As many folks now know, I lost my little brother Jason to HLH on Friday, June 22nd after a long hospital stay. I anticipate that I’ll be grieving for the rest of my life. My village has been incredibly supportive through this difficult time. Many of my loved ones have asked me how they can help me, and so I wanted to create a list of ways that I’m channeling my grief to honor Jason’s life and invite my community to join me:
- Register to run a 5K to raise awareness about HLH and raise dollars for research into this extremely aggressive & fucking mean autoimmune disease. After checking in with a close friend who works in medical research, and telling him how helpless I felt, he told me that one of the things that’s really needed is greater awareness into rare diseases so that we can better understand them and better treat them. Almost no one has heard of HLH. I’d never heard of it. It stands for hemaphagocytic lymphohistiocytosis — and it’s essentially an autoimmune disease that sends the immune system on overdrive. It attacked my brother’s organs — shutting down his kidneys, then his lungs in a matter of days. It’s currently treated with a protocol that starts with chemotherapy to suppress the immune system while the trigger must simultaneously be treated. In my brother’s case, he had mono and a terrible cold, and one or both of these had been the suspected trigger. However, if the trigger is misidentified, the treatment won’t be enough, and there isn’t enough research into what triggers HLH. In my brother’s case, it turned out to be a dental infectionethat hadn’t been identified. On July 22nd, exactly one month after my brother’s death, there will be a 5K to Fight Histio in NYC, and I’m running to raise awareness, to raise dollars, and to find a cure. Join me, or support me!
- 2. Join the bone marrow registry. Had my brother Jason survived, he would have likely needed a bone marrow transplant. As his sister, I had hoped I could be his match, and so I tried to mostly abstain from drinking and eat semi-healthy foods (this was a really stressful and traumatic fucking month, so let’s be real, some alcohol and candy also happened). It’s fairly simple to join the registry. Go to BeTheMatch.org, and request a swab kit. Then, just swab your cheek, place the samples back into the prepaid envelope, and send it back! Full disclosure, from what I’ve read, the actual process of donating bone marrow seems invasive and can be painful, but it can also be life-saving. It’s especially important for nonwhite folks to become donors: Right now, 2 out of 3 white people will likely find a match, and only 1 in 4 nonwhite folks will find a match. Register here!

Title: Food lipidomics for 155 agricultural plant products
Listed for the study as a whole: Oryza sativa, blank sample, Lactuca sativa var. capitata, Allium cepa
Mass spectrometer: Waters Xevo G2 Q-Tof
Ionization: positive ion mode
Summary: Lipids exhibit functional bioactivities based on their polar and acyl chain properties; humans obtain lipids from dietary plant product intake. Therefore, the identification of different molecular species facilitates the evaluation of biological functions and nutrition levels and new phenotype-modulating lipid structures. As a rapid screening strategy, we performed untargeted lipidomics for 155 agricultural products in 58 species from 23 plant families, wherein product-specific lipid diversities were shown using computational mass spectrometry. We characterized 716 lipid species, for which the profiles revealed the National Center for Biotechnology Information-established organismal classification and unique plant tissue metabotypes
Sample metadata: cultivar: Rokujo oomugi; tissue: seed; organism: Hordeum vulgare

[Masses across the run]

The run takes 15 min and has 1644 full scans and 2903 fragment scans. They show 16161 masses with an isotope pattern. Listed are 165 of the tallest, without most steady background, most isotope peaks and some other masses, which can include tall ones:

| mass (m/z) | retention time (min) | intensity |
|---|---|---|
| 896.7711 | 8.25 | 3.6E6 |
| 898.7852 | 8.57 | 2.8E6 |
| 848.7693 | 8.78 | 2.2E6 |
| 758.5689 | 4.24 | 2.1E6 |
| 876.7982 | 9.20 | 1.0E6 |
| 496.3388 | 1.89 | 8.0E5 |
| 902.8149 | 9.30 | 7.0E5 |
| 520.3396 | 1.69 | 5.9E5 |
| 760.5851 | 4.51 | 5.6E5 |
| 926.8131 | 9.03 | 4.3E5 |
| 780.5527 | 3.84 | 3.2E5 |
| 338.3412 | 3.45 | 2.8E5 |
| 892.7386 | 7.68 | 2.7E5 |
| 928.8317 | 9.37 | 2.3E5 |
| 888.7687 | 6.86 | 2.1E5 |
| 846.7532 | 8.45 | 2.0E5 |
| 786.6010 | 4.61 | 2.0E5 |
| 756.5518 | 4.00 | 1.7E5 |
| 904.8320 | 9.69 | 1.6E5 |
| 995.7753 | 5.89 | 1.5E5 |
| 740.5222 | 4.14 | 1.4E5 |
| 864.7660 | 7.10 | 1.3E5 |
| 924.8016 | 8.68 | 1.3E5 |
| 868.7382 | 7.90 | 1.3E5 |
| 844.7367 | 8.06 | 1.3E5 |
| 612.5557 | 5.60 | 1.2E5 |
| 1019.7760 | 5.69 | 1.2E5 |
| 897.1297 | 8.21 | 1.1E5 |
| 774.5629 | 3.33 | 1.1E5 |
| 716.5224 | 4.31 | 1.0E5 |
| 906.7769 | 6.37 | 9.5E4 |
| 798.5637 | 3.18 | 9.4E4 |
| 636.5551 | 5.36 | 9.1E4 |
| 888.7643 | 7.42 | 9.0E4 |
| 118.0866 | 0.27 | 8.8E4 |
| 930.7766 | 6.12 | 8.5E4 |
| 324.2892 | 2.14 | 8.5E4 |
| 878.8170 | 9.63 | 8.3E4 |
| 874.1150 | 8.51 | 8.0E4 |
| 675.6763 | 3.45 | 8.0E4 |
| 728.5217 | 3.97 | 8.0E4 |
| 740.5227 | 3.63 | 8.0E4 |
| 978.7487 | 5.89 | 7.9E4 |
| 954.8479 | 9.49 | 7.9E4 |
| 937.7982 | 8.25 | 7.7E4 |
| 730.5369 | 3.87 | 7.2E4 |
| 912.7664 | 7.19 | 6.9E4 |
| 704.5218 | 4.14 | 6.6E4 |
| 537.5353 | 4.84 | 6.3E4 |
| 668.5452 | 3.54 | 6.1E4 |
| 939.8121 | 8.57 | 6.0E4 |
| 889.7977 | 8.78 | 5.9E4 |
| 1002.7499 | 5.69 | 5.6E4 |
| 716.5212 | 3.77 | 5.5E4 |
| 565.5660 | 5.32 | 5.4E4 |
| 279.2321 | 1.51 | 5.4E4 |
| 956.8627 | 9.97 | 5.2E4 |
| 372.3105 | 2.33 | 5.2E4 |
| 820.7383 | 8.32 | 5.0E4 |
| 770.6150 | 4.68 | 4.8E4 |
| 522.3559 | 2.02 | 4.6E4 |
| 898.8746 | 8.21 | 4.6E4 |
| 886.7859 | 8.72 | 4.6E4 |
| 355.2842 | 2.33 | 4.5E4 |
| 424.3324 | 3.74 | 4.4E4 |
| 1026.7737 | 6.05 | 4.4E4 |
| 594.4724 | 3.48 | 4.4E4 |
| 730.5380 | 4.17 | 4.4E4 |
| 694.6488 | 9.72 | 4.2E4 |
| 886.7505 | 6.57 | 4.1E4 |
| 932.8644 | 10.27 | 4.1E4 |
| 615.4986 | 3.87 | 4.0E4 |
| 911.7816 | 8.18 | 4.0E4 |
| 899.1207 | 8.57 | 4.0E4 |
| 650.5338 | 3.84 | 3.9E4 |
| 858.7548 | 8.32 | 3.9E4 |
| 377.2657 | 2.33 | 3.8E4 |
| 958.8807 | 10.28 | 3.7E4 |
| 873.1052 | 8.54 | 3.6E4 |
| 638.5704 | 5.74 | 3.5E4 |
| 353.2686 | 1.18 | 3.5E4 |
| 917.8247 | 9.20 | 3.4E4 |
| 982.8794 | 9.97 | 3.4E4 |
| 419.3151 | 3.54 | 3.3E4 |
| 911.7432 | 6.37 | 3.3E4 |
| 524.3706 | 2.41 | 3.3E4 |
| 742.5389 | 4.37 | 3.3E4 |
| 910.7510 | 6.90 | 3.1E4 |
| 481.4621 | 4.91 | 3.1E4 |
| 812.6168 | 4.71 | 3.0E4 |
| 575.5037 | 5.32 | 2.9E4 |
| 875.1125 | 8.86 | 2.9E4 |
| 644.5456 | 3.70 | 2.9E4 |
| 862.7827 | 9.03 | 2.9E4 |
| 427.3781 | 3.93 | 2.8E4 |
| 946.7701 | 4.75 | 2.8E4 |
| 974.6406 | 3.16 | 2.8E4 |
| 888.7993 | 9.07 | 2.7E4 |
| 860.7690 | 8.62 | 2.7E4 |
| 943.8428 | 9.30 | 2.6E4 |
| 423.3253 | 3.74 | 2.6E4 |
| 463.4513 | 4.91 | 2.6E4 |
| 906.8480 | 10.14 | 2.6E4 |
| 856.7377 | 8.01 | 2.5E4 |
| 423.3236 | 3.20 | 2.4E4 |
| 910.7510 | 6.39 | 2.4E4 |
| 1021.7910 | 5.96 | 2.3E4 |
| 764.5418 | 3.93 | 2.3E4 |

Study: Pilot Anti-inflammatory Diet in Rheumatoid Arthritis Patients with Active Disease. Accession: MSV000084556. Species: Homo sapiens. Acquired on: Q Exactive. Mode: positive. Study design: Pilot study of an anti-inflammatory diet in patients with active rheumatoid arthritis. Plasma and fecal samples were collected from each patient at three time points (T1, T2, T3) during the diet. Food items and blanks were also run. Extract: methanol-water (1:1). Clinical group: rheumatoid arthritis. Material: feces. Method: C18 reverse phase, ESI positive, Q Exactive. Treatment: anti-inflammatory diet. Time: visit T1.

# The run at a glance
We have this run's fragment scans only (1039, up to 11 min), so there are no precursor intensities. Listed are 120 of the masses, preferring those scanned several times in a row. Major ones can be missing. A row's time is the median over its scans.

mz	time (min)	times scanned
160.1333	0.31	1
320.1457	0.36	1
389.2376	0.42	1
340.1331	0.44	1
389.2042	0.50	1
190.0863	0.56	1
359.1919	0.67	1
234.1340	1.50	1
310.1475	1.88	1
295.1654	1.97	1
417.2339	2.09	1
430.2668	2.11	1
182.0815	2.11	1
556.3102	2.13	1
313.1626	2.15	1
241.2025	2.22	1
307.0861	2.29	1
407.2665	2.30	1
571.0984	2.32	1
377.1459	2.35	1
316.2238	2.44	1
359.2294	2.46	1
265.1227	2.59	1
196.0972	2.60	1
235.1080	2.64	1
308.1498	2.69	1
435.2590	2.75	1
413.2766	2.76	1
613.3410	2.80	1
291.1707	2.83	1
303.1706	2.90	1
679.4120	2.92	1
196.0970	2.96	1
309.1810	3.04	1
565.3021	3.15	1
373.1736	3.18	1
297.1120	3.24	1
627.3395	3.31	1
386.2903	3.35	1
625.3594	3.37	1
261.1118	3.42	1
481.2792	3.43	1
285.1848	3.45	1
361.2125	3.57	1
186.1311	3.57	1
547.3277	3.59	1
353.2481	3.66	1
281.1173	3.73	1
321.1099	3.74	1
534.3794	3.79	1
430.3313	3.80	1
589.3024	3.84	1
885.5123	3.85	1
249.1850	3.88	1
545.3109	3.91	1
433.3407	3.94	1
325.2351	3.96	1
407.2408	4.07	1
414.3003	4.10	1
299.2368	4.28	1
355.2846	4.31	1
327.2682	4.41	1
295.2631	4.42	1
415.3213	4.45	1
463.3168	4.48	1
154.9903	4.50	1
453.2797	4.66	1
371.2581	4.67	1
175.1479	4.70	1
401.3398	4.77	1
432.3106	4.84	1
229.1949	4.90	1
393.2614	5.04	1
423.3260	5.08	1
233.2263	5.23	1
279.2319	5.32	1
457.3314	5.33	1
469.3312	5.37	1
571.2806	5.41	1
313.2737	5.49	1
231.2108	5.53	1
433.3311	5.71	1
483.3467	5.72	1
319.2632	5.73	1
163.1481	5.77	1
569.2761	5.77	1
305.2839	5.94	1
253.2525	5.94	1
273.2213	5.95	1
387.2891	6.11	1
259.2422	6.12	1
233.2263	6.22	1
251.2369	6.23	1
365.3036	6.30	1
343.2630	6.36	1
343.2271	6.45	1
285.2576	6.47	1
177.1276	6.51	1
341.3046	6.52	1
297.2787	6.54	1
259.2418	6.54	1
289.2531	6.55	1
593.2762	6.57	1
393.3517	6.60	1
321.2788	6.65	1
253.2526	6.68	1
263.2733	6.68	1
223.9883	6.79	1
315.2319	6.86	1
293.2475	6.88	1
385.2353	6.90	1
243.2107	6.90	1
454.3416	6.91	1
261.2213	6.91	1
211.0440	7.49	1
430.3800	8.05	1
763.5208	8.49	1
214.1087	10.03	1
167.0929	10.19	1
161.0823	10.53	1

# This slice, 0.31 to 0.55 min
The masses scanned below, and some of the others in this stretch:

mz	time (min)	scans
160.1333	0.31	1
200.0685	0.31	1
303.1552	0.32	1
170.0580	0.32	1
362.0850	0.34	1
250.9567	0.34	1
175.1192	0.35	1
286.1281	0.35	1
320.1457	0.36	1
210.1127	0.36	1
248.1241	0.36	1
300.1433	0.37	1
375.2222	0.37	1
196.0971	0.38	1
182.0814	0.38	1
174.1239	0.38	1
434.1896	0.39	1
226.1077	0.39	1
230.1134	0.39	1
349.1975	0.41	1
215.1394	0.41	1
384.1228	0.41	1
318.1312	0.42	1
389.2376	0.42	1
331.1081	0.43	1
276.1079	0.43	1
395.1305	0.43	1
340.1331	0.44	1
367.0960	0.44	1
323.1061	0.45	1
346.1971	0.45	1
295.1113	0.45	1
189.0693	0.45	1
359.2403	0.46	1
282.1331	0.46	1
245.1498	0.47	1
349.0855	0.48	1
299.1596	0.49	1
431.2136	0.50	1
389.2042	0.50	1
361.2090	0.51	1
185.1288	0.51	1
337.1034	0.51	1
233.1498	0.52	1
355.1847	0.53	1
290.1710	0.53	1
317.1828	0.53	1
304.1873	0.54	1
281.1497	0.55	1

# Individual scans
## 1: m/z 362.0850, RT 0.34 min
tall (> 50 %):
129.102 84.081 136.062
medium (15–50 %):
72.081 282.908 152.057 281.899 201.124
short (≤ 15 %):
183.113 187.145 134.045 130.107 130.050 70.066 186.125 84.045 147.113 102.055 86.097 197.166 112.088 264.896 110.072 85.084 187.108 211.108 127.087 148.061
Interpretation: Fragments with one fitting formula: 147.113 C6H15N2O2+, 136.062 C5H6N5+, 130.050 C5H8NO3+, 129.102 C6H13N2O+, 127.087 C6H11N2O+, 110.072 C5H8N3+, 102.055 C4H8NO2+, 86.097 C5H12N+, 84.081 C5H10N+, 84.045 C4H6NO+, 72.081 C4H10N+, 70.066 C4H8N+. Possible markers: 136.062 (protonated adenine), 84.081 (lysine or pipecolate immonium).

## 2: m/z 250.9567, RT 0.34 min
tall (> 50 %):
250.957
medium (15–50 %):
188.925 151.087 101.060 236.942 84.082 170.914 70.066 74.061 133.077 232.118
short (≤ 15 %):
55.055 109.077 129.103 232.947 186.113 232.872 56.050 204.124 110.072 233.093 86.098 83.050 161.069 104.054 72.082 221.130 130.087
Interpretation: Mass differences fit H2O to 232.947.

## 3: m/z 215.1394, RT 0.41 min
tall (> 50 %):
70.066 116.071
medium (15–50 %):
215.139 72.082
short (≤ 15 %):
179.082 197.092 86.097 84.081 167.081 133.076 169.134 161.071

3. Donate blood or platelets. I used to donate blood often in college, and I even organized a couple of blood drives, because UCLA very conveniently had a blood and platelet center right on campus, and they’d give you orange juice and cookies for your blood. I haven’t given blood in many years. You get older, and you forget that your 15 minutes of time and single pint of blood can save three lives. My brother relied heavily on blood and platelet donations to sustain him for nearly one month in the hospital. If you aren’t affected by the extremely homophobic ban on gay blood, schedule an appointment!
I’ll be giving *platelets* on July 9th to coincide with the blood drive that Stepinac High School is organizing in honor of Jason.